VANCOUVER — Thousands of people who rushed out of their homes as a wildfire neared Williams Lake are being allowed to return to the Interior British Columbia city, but with a warning that they could be forced to leave again.
Mayor Walt Cobb said he couldn't be happier an evacuation order that went into effect on July 15 was being lifted on Thursday.
"The wildfires near our community are not 100 per cent contained and due to the changing weather conditions an evacuation could happen,'' he said. "So welcome home and please be as orderly in your return as you were during the evacuation.''
Fire information officer Kevin Skrepnek said winds that risked making the fires more aggressive didn't end up having that effect, but as the conditions persist, concerns remain.
Cariboo Regional District chairman Al Richmond said that while an evacuation order for Williams Lake and 10 surrounding areas was being lifted, residents of five other areas could still not return home due to ongoing wildfire dangers.
Richmond said the returning evacuees should keep their belongings packed because they may have to leave at a moment's notice if another evacuation order is issued.
"People need to consider, particularly those in rural areas, that the areas have been profoundly affected by wildfire. The services you used to rely on may be limited for some time,'' he said
Richmond said people headed home should bring back basic necessities such as food and prescription medications to last them for up to a week.
The services you used to rely on may be limited for some time.Al Richmond
Hospital and ambulance services as well as grocery stores and gas stations were being re-established in co-ordination with local and First Nations governments and agencies including the Red Cross, he said.
North and south routes into Williams Lake along Highway 97 reopened on Thursday as the regional district urged residents to watch for livestock and wildlife on roads around Williams Lake because many fences were burned in the area.
Mounties and Armed Forces personnel were to be stationed at checkpoints but the RCMP warned residents to be prepared for significant delays on main routes.
A so-called resiliency centre was also established in Williams Lake so returning residents could connect with social assistance and insurance agencies as well as the SPCA and mental health and counselling services.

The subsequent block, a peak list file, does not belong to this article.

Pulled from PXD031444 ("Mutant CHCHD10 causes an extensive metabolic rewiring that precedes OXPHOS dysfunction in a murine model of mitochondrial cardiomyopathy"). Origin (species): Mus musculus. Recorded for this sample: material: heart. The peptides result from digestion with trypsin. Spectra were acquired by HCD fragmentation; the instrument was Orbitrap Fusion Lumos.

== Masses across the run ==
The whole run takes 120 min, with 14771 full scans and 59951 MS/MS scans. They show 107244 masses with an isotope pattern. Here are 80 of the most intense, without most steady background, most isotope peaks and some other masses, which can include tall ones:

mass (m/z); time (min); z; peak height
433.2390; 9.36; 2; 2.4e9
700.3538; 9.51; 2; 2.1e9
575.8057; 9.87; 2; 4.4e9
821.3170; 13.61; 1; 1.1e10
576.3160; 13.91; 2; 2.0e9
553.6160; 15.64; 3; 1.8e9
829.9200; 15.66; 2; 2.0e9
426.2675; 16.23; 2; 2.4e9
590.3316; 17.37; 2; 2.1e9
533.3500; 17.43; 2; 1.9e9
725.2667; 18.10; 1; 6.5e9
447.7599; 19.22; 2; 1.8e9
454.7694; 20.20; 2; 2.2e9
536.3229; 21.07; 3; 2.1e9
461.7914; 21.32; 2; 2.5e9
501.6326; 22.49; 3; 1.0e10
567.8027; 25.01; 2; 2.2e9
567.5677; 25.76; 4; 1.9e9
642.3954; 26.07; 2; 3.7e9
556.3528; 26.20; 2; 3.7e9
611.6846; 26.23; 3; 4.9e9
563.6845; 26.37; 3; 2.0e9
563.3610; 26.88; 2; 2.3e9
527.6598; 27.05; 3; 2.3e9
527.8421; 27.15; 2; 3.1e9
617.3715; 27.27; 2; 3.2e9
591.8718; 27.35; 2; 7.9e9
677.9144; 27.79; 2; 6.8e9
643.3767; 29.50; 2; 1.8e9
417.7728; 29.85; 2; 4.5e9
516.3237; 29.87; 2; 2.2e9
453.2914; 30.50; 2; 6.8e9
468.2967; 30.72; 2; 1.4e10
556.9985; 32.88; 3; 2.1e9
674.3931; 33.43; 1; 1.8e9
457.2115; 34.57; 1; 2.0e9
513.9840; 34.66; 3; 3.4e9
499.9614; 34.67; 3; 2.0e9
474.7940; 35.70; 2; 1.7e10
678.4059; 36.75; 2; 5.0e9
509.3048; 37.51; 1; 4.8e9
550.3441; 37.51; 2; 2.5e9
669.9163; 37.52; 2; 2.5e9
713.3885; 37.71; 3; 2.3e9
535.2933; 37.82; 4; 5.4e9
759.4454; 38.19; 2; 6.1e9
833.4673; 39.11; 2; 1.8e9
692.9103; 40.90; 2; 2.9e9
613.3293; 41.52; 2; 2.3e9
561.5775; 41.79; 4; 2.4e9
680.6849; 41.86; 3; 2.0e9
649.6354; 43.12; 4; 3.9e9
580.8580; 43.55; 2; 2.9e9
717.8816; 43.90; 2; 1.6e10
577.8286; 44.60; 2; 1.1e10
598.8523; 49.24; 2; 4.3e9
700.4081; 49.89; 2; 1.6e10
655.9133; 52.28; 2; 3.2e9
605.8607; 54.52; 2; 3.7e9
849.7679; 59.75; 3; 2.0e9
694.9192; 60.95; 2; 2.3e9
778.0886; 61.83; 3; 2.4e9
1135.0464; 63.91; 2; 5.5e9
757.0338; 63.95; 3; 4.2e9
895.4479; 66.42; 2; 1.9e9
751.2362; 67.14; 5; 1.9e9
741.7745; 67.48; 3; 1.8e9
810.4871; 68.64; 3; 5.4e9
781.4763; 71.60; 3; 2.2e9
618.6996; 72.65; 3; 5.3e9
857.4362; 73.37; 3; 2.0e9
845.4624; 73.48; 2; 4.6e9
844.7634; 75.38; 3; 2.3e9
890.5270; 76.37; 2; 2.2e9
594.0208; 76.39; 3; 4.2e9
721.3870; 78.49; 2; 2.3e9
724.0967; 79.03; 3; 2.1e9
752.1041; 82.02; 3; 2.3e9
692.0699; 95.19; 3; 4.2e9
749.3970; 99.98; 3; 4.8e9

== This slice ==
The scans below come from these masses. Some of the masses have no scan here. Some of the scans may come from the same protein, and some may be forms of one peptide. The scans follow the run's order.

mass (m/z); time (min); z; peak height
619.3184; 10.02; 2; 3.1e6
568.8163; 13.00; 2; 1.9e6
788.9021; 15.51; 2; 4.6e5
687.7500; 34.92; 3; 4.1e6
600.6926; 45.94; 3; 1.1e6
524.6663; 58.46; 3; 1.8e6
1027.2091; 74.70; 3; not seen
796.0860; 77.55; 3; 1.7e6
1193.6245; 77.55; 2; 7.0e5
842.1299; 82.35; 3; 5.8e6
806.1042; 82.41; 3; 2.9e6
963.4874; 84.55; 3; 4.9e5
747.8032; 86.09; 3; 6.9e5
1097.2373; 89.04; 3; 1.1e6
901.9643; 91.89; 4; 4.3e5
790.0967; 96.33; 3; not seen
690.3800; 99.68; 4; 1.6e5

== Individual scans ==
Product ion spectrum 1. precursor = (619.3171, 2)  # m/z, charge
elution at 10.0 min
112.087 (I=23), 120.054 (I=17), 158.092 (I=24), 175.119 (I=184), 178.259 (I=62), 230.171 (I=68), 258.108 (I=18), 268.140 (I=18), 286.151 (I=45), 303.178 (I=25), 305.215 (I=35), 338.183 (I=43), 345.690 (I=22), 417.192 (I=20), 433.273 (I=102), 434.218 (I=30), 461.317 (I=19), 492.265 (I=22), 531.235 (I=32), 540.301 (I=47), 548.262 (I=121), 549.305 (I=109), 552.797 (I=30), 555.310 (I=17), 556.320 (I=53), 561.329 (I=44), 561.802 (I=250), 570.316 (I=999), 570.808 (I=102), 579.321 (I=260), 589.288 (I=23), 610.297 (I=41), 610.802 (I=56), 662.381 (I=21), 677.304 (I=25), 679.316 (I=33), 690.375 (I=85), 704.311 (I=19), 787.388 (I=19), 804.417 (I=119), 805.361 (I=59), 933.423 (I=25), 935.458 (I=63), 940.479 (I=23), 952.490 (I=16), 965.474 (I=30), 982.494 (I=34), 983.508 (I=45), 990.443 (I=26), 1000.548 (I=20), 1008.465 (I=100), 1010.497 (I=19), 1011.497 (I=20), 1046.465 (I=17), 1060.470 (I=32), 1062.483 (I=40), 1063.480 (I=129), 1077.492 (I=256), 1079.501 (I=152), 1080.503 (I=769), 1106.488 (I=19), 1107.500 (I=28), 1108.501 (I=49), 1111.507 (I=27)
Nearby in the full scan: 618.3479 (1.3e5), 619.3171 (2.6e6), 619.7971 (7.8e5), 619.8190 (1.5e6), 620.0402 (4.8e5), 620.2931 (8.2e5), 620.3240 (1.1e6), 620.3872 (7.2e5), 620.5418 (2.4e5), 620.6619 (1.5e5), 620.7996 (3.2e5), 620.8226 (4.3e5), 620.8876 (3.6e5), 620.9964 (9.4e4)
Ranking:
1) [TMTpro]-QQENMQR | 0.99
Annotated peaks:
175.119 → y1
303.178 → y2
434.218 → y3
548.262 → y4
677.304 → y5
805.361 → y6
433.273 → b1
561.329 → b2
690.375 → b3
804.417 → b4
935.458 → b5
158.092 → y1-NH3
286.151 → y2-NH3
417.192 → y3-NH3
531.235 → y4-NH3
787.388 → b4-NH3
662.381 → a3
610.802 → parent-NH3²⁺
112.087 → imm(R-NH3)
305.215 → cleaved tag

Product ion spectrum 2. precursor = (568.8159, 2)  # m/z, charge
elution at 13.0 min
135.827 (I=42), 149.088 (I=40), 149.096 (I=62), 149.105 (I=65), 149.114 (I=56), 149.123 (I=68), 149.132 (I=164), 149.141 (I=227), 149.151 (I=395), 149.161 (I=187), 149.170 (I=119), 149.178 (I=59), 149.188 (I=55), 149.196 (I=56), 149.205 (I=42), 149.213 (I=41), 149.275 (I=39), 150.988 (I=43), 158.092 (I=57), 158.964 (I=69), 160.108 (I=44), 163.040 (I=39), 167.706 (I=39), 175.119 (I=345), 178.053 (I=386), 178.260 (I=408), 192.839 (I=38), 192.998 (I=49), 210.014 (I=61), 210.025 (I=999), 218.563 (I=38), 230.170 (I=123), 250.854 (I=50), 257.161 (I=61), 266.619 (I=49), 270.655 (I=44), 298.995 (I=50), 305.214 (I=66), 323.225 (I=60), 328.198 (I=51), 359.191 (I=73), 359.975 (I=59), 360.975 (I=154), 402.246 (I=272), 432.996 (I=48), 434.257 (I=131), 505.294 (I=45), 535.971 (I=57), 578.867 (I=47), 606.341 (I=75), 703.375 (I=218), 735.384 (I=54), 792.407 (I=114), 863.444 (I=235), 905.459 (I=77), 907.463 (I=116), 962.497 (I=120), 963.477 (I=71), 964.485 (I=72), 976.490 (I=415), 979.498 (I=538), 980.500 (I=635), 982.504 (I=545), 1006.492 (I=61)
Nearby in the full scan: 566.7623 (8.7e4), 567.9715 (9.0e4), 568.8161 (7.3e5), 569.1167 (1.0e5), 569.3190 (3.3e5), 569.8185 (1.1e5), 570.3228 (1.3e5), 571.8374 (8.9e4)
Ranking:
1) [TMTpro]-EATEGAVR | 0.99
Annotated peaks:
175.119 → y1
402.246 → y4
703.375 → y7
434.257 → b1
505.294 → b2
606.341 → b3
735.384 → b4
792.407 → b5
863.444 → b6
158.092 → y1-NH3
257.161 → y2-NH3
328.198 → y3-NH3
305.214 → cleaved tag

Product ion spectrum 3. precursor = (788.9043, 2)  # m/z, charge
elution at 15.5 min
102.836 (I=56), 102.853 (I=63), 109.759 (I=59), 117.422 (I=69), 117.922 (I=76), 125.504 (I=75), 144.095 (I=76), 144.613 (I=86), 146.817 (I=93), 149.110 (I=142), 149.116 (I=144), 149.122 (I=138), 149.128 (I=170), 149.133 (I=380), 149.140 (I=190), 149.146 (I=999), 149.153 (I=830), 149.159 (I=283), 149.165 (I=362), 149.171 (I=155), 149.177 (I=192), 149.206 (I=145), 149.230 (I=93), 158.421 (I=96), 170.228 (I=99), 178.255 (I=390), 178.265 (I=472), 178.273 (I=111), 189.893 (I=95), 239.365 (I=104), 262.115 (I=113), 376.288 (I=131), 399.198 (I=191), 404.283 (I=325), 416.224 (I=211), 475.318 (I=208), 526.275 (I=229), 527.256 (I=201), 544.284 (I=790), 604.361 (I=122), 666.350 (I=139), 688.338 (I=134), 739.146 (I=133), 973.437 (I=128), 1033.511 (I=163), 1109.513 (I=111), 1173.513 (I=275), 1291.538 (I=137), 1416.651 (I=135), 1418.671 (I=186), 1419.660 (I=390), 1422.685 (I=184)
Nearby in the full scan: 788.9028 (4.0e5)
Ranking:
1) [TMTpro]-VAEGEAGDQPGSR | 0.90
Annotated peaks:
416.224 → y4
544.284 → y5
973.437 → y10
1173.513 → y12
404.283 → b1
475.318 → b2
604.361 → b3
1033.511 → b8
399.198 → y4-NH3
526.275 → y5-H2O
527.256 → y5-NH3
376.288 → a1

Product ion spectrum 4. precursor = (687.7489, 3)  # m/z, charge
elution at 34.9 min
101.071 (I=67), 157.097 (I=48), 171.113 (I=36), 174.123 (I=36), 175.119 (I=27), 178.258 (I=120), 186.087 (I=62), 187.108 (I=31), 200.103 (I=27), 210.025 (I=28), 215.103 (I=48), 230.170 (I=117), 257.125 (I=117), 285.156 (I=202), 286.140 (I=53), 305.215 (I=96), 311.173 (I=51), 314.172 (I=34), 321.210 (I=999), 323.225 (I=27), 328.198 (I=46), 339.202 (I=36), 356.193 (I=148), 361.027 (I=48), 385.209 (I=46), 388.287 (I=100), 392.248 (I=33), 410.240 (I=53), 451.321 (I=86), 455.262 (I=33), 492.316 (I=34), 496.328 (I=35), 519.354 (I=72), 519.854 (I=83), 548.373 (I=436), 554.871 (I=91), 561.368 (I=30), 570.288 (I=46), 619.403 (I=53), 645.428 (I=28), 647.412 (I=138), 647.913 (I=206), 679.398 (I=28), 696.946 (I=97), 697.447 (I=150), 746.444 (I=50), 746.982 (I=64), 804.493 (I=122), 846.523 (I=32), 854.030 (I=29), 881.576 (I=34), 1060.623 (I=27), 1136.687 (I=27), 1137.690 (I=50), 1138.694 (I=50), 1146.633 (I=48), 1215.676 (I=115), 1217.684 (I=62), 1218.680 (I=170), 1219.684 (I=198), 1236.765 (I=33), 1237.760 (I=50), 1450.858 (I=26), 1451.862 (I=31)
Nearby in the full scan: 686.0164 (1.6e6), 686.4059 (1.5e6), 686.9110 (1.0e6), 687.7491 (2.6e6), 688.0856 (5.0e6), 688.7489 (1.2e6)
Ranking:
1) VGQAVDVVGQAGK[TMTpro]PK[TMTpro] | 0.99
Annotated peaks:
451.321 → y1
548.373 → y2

The regional district recommended homeowners and land owners work with an insurance agency that could assess dangerous trees through a qualified arborist.
Hot and dry conditions saw 14 new fires Wednesday including one east of Kamloops that led the Thompson-Nicola Regional District to declare a local state of emergency and issue two evacuation orders covering about 60 properties.
BC Wildfire Service information officer Max Birkner said the fire near Monte Lake grew dramatically but as of Thursday mapped at around 1.5 square kilometres in size.
Birkner couldn't confirm if any structures had been lost.
With no rain expected to bring reprieve in the coming days, RCMP are reminding the public to adhere to fire bans and other restrictions meant to prevent the situation from worsening.
Staff Sgt. Annie Linteau said two people were rescued from Tweedsmuir Provincial Park South on Tuesday despite restrictions to accessing the backcountry.
She said crews also had to put out a campfire the hikers had made the previous evening and transport them out of the area by helicopter.
"It's really unfortunate these hikers' blatant disregard of park closures resulted in the diversion of valuable resources and assets, mainly people and a helicopter, which would have otherwise been used in fire suppression efforts,'' Linteau said.
She said the hikers were issued two fines totalling $1,233 and reminds the public that anyone convicted of causing a wildfire can be liable for the cost of damages, face up to $100,000 in fines and a year in prison.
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